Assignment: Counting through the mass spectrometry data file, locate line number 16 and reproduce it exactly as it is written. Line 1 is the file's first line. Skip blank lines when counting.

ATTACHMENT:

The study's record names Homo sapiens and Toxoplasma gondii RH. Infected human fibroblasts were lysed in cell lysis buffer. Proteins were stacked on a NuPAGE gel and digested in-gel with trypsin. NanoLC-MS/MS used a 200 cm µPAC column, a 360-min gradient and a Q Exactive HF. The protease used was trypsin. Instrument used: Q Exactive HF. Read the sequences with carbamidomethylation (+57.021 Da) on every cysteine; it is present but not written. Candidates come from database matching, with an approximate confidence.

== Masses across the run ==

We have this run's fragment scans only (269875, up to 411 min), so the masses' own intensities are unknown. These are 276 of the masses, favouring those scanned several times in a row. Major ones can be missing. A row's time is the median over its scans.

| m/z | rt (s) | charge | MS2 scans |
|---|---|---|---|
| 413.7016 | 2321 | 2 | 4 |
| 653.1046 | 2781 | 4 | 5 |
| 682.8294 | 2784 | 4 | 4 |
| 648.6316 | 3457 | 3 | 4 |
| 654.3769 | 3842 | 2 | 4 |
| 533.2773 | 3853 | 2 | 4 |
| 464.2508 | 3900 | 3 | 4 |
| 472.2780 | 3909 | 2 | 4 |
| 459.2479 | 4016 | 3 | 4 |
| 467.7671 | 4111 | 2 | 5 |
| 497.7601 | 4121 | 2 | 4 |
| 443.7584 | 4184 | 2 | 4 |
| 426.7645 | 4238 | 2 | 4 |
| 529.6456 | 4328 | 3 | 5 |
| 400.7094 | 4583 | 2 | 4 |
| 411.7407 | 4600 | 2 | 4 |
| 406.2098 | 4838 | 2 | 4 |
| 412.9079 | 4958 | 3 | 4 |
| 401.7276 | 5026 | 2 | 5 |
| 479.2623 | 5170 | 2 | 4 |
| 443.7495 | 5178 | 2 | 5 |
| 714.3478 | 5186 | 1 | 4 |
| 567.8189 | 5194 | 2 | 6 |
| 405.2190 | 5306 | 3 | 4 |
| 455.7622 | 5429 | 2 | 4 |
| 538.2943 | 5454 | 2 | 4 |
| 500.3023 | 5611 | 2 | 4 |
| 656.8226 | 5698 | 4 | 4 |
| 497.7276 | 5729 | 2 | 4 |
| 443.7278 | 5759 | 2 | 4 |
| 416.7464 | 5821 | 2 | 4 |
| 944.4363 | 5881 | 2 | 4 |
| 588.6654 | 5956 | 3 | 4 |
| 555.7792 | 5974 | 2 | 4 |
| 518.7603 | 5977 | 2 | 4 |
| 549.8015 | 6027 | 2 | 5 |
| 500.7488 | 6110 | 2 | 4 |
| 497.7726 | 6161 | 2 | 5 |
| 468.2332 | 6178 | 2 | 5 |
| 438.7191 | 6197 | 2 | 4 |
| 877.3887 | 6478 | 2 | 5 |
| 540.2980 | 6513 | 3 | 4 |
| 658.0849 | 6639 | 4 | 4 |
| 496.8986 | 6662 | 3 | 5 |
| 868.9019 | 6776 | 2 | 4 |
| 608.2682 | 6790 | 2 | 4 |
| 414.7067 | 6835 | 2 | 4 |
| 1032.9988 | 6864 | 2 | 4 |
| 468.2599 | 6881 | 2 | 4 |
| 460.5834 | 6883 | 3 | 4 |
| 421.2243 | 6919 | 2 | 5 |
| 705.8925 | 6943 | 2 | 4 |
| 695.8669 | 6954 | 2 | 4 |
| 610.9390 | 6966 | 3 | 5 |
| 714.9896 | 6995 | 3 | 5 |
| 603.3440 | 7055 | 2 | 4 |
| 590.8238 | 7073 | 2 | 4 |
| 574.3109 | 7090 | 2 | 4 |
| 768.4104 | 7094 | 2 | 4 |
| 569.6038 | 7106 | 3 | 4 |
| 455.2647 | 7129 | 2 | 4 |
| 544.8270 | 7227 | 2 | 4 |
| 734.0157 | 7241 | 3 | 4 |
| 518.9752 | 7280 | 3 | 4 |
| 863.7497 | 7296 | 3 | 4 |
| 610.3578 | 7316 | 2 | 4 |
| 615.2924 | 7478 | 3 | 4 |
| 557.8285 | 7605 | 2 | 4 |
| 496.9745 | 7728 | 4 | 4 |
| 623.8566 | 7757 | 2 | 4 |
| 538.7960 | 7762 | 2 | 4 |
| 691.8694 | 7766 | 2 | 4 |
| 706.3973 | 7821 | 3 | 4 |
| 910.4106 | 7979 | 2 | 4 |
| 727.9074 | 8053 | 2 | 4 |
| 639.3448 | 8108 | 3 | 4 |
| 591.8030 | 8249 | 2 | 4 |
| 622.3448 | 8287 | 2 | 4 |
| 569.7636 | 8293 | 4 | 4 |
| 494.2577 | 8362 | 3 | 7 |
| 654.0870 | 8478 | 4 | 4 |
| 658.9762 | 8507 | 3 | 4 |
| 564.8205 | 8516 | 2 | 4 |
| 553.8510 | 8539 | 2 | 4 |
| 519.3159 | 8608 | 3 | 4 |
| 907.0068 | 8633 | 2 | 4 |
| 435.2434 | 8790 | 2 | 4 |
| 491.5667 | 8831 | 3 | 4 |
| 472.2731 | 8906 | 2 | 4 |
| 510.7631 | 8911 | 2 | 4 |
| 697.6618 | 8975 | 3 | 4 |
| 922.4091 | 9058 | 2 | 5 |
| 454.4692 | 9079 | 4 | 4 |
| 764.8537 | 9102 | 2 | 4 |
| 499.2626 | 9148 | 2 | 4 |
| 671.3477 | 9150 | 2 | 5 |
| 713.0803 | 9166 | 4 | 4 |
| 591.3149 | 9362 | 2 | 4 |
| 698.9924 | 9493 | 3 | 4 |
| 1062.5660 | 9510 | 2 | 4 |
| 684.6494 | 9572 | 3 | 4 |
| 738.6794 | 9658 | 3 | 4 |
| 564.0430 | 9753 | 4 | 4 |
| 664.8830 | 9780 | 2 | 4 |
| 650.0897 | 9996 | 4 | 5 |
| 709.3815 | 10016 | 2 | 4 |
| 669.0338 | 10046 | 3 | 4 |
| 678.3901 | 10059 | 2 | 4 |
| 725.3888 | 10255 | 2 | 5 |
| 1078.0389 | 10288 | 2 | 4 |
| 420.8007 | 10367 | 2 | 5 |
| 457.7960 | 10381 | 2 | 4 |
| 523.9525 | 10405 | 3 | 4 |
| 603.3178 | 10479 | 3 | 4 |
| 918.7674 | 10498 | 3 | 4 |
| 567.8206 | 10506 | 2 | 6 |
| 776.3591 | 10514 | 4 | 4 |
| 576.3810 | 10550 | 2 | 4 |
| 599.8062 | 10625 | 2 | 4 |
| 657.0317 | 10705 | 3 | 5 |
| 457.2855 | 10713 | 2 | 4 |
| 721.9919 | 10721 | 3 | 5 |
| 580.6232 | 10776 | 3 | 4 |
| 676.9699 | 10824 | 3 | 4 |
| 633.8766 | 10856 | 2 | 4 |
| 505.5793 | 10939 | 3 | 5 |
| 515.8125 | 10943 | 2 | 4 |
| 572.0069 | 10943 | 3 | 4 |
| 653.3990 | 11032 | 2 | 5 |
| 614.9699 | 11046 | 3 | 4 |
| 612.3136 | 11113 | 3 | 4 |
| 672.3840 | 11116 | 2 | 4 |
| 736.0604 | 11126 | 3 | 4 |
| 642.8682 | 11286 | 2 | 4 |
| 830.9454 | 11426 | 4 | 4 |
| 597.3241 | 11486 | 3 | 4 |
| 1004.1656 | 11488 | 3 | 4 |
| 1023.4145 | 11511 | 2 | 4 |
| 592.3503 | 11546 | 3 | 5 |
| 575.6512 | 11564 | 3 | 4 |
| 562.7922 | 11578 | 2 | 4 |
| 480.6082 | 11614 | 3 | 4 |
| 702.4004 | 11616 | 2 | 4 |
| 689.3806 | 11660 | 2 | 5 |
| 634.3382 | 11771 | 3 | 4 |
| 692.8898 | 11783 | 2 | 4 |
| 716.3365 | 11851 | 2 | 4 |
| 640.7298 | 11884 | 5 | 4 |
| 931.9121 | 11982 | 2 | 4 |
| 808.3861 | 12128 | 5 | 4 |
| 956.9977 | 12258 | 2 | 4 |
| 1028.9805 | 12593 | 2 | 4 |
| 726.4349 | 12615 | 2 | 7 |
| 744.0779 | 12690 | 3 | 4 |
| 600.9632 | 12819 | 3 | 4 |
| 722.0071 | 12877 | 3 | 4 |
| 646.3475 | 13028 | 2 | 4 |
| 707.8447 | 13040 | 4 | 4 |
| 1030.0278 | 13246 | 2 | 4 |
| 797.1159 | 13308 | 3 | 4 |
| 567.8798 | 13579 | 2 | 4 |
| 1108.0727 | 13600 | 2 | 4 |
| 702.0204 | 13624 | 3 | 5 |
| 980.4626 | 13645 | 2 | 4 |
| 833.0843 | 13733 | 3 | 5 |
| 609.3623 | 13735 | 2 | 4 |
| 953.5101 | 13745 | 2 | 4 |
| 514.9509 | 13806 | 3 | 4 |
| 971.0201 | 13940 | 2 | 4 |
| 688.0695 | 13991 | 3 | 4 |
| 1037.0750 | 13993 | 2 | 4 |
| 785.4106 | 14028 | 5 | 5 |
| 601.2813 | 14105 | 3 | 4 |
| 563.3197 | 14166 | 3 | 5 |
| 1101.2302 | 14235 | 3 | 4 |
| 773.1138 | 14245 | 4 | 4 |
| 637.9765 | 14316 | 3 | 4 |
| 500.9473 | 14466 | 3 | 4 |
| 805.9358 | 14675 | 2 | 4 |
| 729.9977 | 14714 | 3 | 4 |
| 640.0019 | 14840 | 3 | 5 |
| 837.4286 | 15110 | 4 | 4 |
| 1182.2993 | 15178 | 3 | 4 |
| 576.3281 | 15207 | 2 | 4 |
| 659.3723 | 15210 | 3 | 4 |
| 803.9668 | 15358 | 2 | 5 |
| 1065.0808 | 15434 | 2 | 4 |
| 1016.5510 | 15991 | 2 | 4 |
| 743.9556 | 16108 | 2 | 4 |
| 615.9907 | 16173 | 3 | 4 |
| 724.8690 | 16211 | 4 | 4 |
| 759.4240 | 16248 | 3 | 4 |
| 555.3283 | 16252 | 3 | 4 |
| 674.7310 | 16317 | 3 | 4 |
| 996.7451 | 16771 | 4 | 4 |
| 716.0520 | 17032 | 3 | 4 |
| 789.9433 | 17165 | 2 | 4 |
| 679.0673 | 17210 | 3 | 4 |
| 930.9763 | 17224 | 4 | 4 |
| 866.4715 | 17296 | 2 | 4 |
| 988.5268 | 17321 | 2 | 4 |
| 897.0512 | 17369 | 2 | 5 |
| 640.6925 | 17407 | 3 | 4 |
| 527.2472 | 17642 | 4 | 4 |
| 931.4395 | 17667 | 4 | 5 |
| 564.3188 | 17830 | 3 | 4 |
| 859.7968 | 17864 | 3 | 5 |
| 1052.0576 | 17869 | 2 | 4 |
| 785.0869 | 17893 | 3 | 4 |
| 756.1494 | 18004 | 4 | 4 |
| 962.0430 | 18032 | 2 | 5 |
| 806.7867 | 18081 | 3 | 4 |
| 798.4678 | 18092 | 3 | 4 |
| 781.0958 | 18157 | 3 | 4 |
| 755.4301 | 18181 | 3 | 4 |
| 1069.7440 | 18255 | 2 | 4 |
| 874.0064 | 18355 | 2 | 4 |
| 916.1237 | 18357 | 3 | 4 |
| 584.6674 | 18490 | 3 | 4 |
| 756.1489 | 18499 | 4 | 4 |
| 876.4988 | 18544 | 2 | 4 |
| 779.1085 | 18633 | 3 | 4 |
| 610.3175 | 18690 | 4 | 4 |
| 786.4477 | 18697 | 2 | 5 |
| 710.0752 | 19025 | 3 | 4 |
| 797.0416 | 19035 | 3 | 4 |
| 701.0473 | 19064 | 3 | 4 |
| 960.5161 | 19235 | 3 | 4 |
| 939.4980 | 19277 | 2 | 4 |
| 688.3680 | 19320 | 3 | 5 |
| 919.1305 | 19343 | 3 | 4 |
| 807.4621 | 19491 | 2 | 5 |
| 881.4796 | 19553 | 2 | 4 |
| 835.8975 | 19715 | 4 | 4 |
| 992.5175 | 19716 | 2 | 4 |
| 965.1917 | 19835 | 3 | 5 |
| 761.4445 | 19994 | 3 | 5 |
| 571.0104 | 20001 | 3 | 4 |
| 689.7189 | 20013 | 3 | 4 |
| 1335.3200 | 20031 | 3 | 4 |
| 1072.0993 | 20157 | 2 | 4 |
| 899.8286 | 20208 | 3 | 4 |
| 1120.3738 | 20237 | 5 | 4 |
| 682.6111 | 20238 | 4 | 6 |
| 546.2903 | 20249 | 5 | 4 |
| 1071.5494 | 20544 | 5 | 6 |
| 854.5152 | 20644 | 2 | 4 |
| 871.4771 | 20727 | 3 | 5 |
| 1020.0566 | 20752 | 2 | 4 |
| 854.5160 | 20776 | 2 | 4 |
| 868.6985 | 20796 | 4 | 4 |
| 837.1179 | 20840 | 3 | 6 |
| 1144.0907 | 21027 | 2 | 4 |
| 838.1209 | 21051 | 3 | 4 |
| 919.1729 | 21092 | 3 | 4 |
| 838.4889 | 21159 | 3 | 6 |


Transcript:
| 497.7601 | 4121 | 2 | 4 |